Bowl with vegetal and epigraphic decoration

On display

The significance of medieval ceramic production in Syria is not yet fully understood. The production of lustrewares, however, is amongst the most widely documented in the region, and the decorative glaze effects display a distinctive style when compared to Egypt or Syria. This bowl’s decoration of a single, central epigraphic motif, placed against rich foliage is found in several examples attributed to the two most prominent Syrian centres, Raqqa and Tell Minis.


  • Title

    Bowl with vegetal and epigraphic decoration

  • Associated place

    Syria (place of creation)
  • Date

    1st half of the 13th century
  • Material and technique

    fritware, with overglaze painting in lustre

  • Material index

  • Technique index

  • Object type

  • Dimensions

    10.9 cm (height)
    22 cm (diameter)
    at foot 7.5 cm (diameter)
  • No. of items


  • Credit line

    Gift of Gerald Reitlinger, 1978.

  • Museum location

    First floor | Gallery 31 | Islamic Middle East
  • Museum department

    Eastern Art

  • Accession no.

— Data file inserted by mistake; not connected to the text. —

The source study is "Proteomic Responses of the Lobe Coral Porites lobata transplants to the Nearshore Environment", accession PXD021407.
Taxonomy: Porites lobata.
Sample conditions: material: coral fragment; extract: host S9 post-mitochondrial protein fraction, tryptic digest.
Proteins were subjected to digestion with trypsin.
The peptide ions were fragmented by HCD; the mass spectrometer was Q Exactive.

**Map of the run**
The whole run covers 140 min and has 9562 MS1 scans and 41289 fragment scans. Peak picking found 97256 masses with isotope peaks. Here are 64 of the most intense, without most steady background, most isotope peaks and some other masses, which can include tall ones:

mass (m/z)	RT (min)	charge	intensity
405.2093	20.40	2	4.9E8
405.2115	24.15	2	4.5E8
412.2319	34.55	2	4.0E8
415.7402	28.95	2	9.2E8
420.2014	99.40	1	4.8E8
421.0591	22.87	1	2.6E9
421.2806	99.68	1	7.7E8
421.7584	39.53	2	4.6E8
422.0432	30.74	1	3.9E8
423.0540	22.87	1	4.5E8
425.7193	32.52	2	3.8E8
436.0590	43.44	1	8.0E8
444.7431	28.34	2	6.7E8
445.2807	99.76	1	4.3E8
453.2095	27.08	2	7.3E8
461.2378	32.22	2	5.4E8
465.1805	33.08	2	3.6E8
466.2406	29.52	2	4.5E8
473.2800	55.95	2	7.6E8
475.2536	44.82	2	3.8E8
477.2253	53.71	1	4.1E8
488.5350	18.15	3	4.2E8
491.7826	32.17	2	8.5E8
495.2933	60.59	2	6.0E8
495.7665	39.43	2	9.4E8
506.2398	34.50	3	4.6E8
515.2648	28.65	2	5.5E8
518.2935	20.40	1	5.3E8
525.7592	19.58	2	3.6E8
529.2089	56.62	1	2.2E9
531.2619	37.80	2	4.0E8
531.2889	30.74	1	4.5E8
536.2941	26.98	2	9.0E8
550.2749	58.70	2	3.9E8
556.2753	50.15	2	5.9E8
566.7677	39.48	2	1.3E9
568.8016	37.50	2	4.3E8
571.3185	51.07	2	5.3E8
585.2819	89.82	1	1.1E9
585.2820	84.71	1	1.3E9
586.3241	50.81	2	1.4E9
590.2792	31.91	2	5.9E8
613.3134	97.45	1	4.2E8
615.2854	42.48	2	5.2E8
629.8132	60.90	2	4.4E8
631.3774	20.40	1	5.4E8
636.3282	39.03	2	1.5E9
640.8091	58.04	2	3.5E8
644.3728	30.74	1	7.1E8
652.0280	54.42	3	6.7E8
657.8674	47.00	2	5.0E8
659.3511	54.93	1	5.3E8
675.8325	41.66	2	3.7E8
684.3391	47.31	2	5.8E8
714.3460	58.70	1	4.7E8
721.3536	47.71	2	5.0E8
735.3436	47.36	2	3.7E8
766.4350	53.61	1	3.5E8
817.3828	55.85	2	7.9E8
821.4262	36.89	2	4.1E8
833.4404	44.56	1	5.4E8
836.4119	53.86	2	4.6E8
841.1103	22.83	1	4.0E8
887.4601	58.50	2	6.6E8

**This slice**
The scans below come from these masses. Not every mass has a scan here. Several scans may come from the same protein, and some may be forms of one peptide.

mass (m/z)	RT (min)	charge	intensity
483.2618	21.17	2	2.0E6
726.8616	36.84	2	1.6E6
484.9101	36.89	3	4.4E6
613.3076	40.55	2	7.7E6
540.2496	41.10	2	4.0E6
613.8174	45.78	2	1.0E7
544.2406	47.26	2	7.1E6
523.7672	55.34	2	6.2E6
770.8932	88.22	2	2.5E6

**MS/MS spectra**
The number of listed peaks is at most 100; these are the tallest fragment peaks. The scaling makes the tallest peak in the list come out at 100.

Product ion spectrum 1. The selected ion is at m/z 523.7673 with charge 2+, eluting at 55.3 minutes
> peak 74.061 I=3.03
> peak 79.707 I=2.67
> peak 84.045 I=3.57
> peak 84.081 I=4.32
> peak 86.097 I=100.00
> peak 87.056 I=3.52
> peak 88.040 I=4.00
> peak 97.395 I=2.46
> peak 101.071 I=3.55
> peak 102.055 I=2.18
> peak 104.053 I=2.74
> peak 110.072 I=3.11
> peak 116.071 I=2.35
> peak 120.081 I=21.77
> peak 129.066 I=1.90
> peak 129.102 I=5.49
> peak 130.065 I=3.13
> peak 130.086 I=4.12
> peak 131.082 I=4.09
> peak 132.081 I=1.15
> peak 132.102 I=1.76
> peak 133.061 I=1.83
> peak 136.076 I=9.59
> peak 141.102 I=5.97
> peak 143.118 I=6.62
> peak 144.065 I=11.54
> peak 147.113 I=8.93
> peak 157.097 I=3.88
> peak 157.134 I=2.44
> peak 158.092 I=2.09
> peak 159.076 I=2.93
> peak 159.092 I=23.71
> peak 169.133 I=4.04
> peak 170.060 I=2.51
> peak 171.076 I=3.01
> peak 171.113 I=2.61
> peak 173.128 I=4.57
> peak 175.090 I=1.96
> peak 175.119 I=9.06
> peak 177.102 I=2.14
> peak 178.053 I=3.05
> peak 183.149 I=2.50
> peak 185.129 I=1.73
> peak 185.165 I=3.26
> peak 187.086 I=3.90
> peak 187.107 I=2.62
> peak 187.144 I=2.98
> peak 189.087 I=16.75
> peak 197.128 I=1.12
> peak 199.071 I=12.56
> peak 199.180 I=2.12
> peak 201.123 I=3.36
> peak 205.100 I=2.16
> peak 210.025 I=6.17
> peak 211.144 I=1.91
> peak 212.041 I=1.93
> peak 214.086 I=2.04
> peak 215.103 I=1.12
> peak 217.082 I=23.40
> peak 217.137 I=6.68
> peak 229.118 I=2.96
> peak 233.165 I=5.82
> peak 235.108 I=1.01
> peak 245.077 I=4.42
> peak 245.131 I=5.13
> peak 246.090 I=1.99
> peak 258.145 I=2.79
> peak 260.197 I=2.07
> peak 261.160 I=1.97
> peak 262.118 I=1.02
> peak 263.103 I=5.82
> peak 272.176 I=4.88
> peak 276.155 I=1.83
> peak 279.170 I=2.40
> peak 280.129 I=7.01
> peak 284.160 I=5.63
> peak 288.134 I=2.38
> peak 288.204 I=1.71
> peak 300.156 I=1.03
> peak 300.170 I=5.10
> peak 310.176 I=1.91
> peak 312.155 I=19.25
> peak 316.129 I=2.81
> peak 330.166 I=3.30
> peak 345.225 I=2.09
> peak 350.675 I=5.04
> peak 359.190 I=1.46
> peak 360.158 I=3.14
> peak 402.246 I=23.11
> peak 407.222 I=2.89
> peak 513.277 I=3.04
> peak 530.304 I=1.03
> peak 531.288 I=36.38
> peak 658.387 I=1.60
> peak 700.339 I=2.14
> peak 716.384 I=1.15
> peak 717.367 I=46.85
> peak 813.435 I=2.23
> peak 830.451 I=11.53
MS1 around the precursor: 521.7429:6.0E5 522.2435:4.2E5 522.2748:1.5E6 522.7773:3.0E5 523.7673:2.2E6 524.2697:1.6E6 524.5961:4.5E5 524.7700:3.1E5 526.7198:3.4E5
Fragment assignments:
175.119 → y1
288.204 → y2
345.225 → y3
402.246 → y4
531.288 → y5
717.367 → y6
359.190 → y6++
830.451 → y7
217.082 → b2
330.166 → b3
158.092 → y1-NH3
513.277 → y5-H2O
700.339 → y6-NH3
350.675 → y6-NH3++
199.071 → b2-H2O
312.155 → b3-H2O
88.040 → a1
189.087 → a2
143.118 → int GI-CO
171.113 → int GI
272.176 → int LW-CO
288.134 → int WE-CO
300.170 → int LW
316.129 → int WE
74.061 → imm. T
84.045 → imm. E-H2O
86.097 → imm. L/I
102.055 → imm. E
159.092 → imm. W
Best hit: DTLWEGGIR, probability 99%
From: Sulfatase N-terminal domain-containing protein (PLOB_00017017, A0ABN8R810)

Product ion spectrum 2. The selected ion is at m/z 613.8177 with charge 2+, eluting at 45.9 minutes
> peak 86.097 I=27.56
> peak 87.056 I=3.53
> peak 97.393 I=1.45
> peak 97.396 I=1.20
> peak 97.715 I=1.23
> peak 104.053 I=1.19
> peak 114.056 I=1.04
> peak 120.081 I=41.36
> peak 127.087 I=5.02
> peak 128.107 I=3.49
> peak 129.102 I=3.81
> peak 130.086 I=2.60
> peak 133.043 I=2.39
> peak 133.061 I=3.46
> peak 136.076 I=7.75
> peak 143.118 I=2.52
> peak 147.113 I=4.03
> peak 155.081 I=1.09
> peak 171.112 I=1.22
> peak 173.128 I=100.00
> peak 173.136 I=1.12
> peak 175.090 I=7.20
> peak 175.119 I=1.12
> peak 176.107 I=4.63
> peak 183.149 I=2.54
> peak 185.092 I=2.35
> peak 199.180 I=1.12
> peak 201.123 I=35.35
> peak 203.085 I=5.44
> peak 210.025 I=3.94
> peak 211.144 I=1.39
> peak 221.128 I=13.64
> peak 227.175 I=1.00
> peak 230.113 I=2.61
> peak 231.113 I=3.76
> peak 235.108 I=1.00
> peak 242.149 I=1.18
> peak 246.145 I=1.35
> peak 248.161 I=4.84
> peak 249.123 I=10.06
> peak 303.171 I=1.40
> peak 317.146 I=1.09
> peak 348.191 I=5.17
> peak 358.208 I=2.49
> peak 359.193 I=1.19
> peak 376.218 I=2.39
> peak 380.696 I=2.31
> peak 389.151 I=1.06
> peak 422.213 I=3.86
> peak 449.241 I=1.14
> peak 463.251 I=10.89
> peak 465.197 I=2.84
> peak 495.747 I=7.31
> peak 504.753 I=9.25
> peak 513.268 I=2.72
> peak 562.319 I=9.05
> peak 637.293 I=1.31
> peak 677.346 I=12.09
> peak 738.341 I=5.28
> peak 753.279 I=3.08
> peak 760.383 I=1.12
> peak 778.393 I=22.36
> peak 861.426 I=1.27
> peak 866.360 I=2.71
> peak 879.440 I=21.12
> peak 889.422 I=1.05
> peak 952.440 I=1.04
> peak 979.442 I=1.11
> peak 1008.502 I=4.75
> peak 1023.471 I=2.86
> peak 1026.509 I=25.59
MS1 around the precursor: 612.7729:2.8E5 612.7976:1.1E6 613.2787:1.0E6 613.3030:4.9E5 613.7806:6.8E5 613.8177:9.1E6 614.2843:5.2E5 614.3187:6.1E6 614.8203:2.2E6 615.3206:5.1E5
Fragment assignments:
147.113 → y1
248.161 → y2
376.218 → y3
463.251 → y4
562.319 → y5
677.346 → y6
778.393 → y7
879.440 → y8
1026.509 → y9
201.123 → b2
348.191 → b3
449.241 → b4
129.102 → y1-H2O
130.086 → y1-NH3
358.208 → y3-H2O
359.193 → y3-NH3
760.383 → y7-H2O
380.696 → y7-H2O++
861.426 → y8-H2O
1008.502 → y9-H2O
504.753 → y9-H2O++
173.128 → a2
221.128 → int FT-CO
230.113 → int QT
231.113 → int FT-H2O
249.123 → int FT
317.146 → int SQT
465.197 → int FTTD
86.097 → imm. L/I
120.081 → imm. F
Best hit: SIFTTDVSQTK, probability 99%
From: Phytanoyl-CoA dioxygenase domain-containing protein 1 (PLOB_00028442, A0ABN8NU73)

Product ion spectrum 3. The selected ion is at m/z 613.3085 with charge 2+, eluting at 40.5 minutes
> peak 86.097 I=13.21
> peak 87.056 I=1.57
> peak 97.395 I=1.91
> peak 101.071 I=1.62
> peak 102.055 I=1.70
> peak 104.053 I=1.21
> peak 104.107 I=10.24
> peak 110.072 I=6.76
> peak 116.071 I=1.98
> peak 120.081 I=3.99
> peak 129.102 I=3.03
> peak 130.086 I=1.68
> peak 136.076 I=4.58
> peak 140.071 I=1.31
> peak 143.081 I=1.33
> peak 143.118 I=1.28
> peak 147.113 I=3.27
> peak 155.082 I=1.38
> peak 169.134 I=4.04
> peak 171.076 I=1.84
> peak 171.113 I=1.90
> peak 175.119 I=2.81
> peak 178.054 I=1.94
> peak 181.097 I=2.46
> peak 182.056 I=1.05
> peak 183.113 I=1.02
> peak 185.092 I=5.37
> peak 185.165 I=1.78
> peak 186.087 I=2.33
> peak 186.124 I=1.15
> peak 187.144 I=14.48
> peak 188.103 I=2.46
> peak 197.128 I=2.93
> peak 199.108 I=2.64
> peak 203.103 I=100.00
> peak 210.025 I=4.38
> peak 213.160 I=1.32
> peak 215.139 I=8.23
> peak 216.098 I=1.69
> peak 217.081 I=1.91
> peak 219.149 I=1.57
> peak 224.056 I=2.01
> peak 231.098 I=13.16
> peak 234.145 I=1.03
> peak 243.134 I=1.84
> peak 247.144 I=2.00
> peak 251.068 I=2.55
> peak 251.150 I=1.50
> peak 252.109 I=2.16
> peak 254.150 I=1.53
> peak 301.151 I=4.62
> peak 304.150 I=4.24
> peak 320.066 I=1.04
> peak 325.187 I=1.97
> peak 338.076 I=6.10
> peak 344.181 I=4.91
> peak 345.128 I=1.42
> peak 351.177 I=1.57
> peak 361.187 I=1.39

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  • Handbook text

    The precise origins of the medieval Syrian lustre industry are uncertain, though it probably derives from the Fatimid Egyptian tradition. One school, associated with Tell Minis in northern Syria, is often characterised by figural designs; that associated with the city of Raqqa on the Euphrates, of which the two opposite are examples, tends towards vegetal patterns or calligraphy. In the latter case the lustre is often rather chocolate in tone. On these two bowls, the artists (or perhaps artist?) have taken the Arabic word al-surr, ‘happiness’ and, combining brush strokes and imagination, have created two very similar, bold designs, each of which strongly suggests a peacock. The contrast between the two is quite marked, however, the one [EA1978.2175] being tightly controlled and static in impact, the other [EAX.3068] far more fluid and fluent, almost with a life of its own.

    In: Allan, James W., Islamic Ceramics, Ashmolean-Christie's Handbooks (Oxford: Ashmolean Museum, 1991)

Glossary of terms




Further reading

Allan, James W., Islamic Ceramics, Ashmolean-Christie's Handbooks (Oxford: Ashmolean Museum, 1991), no. 23 on p. 40, illus. p. 41

Reference URL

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